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Vintage New York

Ensemble acting shines in ‘The Odd Couple’


Ba da bing, ba da boom! Neil Simon’s “The Odd Couple,” first seen on Broadway in 1965, comes to Michigan — with vintage New York attitudes and accents to match — courtesy of the Purple Rose Theatre.

Those whose recollections of this play are based on the movie — or worse yet, the lightweight TV series — or even worse, the 1985 so-called female version — have likely entirely forgotten the cultural subtexts of the original play, the hilarious contributions of the strong supporting characters and the brittle, deadpan humor of the two main characters. (The only thing missing is a snare drum and a cymbal hit the timely ta-dump-bums.)

Roy (Chris Lutkin) explodes into the Riverside Drive apartment of main character Oscar Madison without knocking, establishing the long camaraderie of the six long-time poker players. He is followed by three more seriously “New Yawk” characters, each with elegant Bronx and Brooklyn articulations, poking and picking at the other. This is old-time male humor at its pre-political correctness best.

The plot develops. Where is Felix? It turns out his wife has kicked him out. The resulting agitation of the group as they discuss if Felix might be suicidal creates a bouncing ball of hysteria among the characters. Police chief Murray (Jim Porterfield) leads it off, even as he tries to calm everyone down. This is ensemble acting at its finest. Vinnie (Tom Whalen) as is an added oddity, a bow-tied sprite in Bermuda shorts, while Speed (David Bendena) brings in a slightly thuggish element. Who are these guys? Carefully constructed characterizations of typical guys from the New York of yesteryear.

Eventually, Oscar (Guy Sanville) comes out of the kitchen, establishing himself immediately as the slobby half of the titular couple. Soon after, Felix finally arrives — suicidal, but also Mr. Perfectionist, an anal- retentive, obsessive-compulsive neatnik of a guy. He’s a bundle of frenetic energy, like Woody Allen on speed.

Oscar makes the mistake of inviting Felix to be his roommate. It doesn’t take long for this contrast of lifestyles to create intense conflict. Each appears to be taking on the attributes of their ex-wives. Soon Oscar is demanding that Felix take a hike, go anywhere, cease to be a roommate. Sanville’s Oscar is a wrinkled Hawaiian shirt and un-pressed pair of pants kind of guy, obliviously sloppy. Sporting a Chris Christie-esque hairpiece, he milks his character for all he is worth.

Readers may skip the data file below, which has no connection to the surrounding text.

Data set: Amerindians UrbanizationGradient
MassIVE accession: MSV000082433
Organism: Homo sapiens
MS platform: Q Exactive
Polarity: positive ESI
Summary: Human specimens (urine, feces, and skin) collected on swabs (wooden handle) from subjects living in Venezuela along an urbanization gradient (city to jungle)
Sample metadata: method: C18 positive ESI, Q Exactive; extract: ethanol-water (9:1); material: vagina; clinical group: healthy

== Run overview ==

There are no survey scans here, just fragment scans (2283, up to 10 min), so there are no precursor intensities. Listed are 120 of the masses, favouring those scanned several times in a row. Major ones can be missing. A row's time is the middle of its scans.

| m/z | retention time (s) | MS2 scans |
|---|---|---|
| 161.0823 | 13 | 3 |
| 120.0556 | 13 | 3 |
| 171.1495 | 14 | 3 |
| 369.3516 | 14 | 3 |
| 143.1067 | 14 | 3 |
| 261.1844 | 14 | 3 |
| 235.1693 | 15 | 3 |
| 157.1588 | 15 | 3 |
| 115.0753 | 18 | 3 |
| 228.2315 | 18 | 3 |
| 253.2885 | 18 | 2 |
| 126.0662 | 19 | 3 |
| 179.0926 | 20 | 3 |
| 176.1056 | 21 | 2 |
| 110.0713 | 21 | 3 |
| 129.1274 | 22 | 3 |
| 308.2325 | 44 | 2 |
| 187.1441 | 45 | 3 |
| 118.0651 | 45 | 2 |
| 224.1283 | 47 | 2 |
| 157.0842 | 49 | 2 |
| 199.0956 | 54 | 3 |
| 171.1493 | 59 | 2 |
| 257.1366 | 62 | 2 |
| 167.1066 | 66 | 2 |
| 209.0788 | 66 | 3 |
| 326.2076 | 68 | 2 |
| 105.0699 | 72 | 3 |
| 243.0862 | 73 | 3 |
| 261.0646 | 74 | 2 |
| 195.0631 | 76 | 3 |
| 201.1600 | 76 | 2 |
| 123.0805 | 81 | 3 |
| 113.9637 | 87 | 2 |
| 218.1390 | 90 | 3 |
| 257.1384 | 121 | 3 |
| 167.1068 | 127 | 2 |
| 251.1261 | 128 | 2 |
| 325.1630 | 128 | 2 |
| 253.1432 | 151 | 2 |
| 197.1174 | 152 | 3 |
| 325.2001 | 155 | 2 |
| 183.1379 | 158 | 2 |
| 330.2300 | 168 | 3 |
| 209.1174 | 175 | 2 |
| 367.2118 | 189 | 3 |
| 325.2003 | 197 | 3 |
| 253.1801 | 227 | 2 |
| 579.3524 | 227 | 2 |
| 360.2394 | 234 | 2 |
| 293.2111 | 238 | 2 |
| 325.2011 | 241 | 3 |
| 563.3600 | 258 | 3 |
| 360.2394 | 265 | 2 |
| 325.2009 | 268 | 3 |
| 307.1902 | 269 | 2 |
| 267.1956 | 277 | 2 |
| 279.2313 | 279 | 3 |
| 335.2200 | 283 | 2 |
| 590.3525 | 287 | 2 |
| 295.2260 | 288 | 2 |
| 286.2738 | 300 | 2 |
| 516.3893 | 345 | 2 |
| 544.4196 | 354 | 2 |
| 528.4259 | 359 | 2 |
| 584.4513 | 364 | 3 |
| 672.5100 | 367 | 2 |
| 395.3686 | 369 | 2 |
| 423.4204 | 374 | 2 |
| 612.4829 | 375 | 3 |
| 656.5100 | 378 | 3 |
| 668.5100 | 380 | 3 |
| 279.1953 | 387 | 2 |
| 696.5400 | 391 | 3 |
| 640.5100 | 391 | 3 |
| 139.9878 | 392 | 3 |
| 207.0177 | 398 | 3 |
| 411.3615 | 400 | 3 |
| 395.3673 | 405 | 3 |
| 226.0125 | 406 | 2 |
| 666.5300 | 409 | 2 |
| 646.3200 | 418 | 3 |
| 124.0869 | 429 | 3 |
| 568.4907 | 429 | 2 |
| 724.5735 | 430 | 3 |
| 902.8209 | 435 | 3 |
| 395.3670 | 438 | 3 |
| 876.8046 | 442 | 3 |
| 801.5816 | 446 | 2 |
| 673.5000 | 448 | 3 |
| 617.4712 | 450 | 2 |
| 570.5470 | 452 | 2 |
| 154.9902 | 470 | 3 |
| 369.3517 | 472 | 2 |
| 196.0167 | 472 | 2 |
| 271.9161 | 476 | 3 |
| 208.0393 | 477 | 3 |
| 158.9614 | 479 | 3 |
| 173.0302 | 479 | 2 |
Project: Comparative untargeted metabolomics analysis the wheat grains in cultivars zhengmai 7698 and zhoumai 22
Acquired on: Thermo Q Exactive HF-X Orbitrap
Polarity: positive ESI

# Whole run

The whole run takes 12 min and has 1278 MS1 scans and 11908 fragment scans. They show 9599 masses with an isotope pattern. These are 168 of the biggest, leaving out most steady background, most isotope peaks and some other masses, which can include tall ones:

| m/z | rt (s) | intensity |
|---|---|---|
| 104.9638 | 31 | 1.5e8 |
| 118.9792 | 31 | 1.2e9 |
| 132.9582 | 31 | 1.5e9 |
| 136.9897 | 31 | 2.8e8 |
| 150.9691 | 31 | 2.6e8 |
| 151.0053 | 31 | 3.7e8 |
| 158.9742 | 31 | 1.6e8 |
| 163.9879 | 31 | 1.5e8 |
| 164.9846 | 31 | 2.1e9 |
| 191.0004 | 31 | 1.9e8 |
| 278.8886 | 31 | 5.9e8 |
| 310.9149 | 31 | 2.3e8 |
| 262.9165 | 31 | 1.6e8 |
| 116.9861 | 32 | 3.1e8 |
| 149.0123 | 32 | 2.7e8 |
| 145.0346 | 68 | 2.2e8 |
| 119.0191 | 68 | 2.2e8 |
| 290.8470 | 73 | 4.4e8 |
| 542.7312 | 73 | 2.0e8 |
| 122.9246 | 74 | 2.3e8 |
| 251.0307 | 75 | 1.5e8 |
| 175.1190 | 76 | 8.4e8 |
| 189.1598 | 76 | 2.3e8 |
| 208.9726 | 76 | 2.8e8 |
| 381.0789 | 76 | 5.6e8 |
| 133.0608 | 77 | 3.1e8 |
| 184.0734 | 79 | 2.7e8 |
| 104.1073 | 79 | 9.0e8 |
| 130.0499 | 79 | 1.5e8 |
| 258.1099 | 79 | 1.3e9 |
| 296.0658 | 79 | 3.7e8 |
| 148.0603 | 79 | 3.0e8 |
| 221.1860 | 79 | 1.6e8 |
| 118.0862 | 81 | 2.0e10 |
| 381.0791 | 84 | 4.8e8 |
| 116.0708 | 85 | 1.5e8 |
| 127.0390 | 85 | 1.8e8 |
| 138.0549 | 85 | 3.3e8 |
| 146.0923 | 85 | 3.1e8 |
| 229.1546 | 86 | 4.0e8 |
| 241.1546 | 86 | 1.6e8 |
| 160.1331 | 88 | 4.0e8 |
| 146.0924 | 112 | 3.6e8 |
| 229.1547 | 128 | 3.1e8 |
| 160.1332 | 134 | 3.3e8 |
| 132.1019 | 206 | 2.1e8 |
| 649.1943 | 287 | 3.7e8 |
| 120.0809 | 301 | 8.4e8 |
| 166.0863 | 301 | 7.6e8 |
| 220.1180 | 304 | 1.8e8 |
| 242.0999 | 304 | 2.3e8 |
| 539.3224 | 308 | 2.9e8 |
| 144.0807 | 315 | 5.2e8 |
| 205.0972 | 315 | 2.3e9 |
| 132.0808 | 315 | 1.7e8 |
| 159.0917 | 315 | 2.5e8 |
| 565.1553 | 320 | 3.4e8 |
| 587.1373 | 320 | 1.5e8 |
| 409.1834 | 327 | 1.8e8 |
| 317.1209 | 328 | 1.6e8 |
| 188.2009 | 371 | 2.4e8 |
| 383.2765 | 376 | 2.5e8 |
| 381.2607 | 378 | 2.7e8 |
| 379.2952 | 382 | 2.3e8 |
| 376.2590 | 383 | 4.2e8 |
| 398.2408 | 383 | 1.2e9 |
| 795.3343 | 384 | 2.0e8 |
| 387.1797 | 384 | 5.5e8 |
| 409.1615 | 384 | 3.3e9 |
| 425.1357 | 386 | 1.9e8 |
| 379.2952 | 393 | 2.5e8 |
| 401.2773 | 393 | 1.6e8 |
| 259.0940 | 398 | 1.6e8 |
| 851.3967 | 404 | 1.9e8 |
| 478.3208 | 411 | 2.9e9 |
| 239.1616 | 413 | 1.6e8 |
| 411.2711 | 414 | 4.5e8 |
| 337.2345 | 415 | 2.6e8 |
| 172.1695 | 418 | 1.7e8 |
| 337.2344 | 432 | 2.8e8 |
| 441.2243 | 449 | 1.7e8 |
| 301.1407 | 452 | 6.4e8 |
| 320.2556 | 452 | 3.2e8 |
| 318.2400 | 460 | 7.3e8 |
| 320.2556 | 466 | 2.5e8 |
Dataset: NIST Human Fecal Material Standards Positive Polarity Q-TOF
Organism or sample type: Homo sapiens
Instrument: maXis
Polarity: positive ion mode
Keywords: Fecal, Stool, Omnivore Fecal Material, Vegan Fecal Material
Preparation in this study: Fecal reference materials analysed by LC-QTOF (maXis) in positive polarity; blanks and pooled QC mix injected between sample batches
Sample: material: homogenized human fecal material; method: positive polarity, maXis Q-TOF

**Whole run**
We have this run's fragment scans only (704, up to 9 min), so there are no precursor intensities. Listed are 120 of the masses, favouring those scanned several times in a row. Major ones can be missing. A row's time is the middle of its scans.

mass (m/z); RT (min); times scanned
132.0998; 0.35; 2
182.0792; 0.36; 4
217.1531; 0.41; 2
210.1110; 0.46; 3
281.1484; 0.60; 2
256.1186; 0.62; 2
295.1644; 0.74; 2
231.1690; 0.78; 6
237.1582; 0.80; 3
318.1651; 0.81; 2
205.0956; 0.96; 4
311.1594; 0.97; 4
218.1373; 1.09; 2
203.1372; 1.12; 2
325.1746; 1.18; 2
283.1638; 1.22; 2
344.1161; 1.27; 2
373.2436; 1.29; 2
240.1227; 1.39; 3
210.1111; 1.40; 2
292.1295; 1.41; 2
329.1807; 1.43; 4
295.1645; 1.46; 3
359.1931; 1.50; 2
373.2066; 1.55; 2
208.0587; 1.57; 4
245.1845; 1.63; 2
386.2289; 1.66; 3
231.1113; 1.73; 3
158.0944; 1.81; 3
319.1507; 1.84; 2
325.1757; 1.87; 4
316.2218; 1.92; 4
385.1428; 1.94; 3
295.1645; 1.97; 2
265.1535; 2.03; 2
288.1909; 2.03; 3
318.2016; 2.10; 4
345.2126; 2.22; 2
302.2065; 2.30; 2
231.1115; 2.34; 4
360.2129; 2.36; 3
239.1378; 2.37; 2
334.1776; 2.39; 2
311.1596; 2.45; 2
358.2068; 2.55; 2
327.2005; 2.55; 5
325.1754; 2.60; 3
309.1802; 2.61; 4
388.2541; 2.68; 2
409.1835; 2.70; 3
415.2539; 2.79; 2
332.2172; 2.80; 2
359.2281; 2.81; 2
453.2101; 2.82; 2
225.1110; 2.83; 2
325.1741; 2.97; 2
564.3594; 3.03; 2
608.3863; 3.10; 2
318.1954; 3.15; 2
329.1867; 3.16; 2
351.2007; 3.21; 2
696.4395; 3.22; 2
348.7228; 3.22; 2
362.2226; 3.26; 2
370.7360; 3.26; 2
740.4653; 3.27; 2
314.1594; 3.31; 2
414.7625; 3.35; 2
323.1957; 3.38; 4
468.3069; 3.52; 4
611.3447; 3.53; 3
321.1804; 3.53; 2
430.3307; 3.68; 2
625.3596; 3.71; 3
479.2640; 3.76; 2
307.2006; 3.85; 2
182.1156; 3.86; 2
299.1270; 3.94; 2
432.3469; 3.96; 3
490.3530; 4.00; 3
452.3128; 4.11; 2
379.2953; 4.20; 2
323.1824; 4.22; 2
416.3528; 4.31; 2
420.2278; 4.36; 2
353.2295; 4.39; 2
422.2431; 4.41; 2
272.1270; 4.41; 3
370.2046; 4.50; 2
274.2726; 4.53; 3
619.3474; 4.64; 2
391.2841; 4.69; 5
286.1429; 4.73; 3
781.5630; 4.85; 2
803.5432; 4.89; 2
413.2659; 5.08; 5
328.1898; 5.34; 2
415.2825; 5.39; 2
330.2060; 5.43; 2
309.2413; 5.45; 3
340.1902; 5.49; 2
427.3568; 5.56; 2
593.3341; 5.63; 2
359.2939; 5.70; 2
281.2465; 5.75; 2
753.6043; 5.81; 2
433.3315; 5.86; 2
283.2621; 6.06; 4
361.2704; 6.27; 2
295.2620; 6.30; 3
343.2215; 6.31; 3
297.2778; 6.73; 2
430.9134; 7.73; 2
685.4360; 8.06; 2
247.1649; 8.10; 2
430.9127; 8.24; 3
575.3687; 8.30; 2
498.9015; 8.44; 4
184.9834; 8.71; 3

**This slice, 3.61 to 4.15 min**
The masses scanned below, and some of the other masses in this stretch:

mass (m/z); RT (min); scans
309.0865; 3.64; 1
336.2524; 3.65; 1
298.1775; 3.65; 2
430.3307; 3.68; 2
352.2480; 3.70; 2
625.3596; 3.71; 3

A second cultural subset comes crashing in when Oscar invites a set of English sisters out for dinner, but Felix insists on cooking at home instead. The Pigeon sisters are some of the funniest comic Bimbos one can imagine. Gwendolyn (Michelle Mountain) is the older and more loopy sister. The other, Cecily (Rhiannon Ragland), comes perilously close to pouring out her bosoms as she bends over in syrupy sympathy for down and out Felix. David Montee, our stalwart Felix, does his best work in the scene with the sisters, balancing genuine awkwardness with over-the-top tearfulness.

Eventually, the conflict resolves into genuine tenderness. Felix goes on to live for a while with Gwendolyn, and the poker games resume for Oscar.

Is there a serious life lesson in the humor of this play, something for long term married couples to hang on to? Maybe it is this: Make sure there is room for light-hearted humorous spaces in one’s togetherness.

“The Odd Couple”

Through March 26

3 p.m. Wednesday; 8 p.m. Thursday-Friday; 3 p.m. and 8 p.m. Saturday; 2 p.m. Sunday

$25-$43 (discounts available for groups, seniors teachers, military and students)

The Purple Rose Theatre

137 Park St., Chelsea

(734) 433-7673, purplerosetheatre.org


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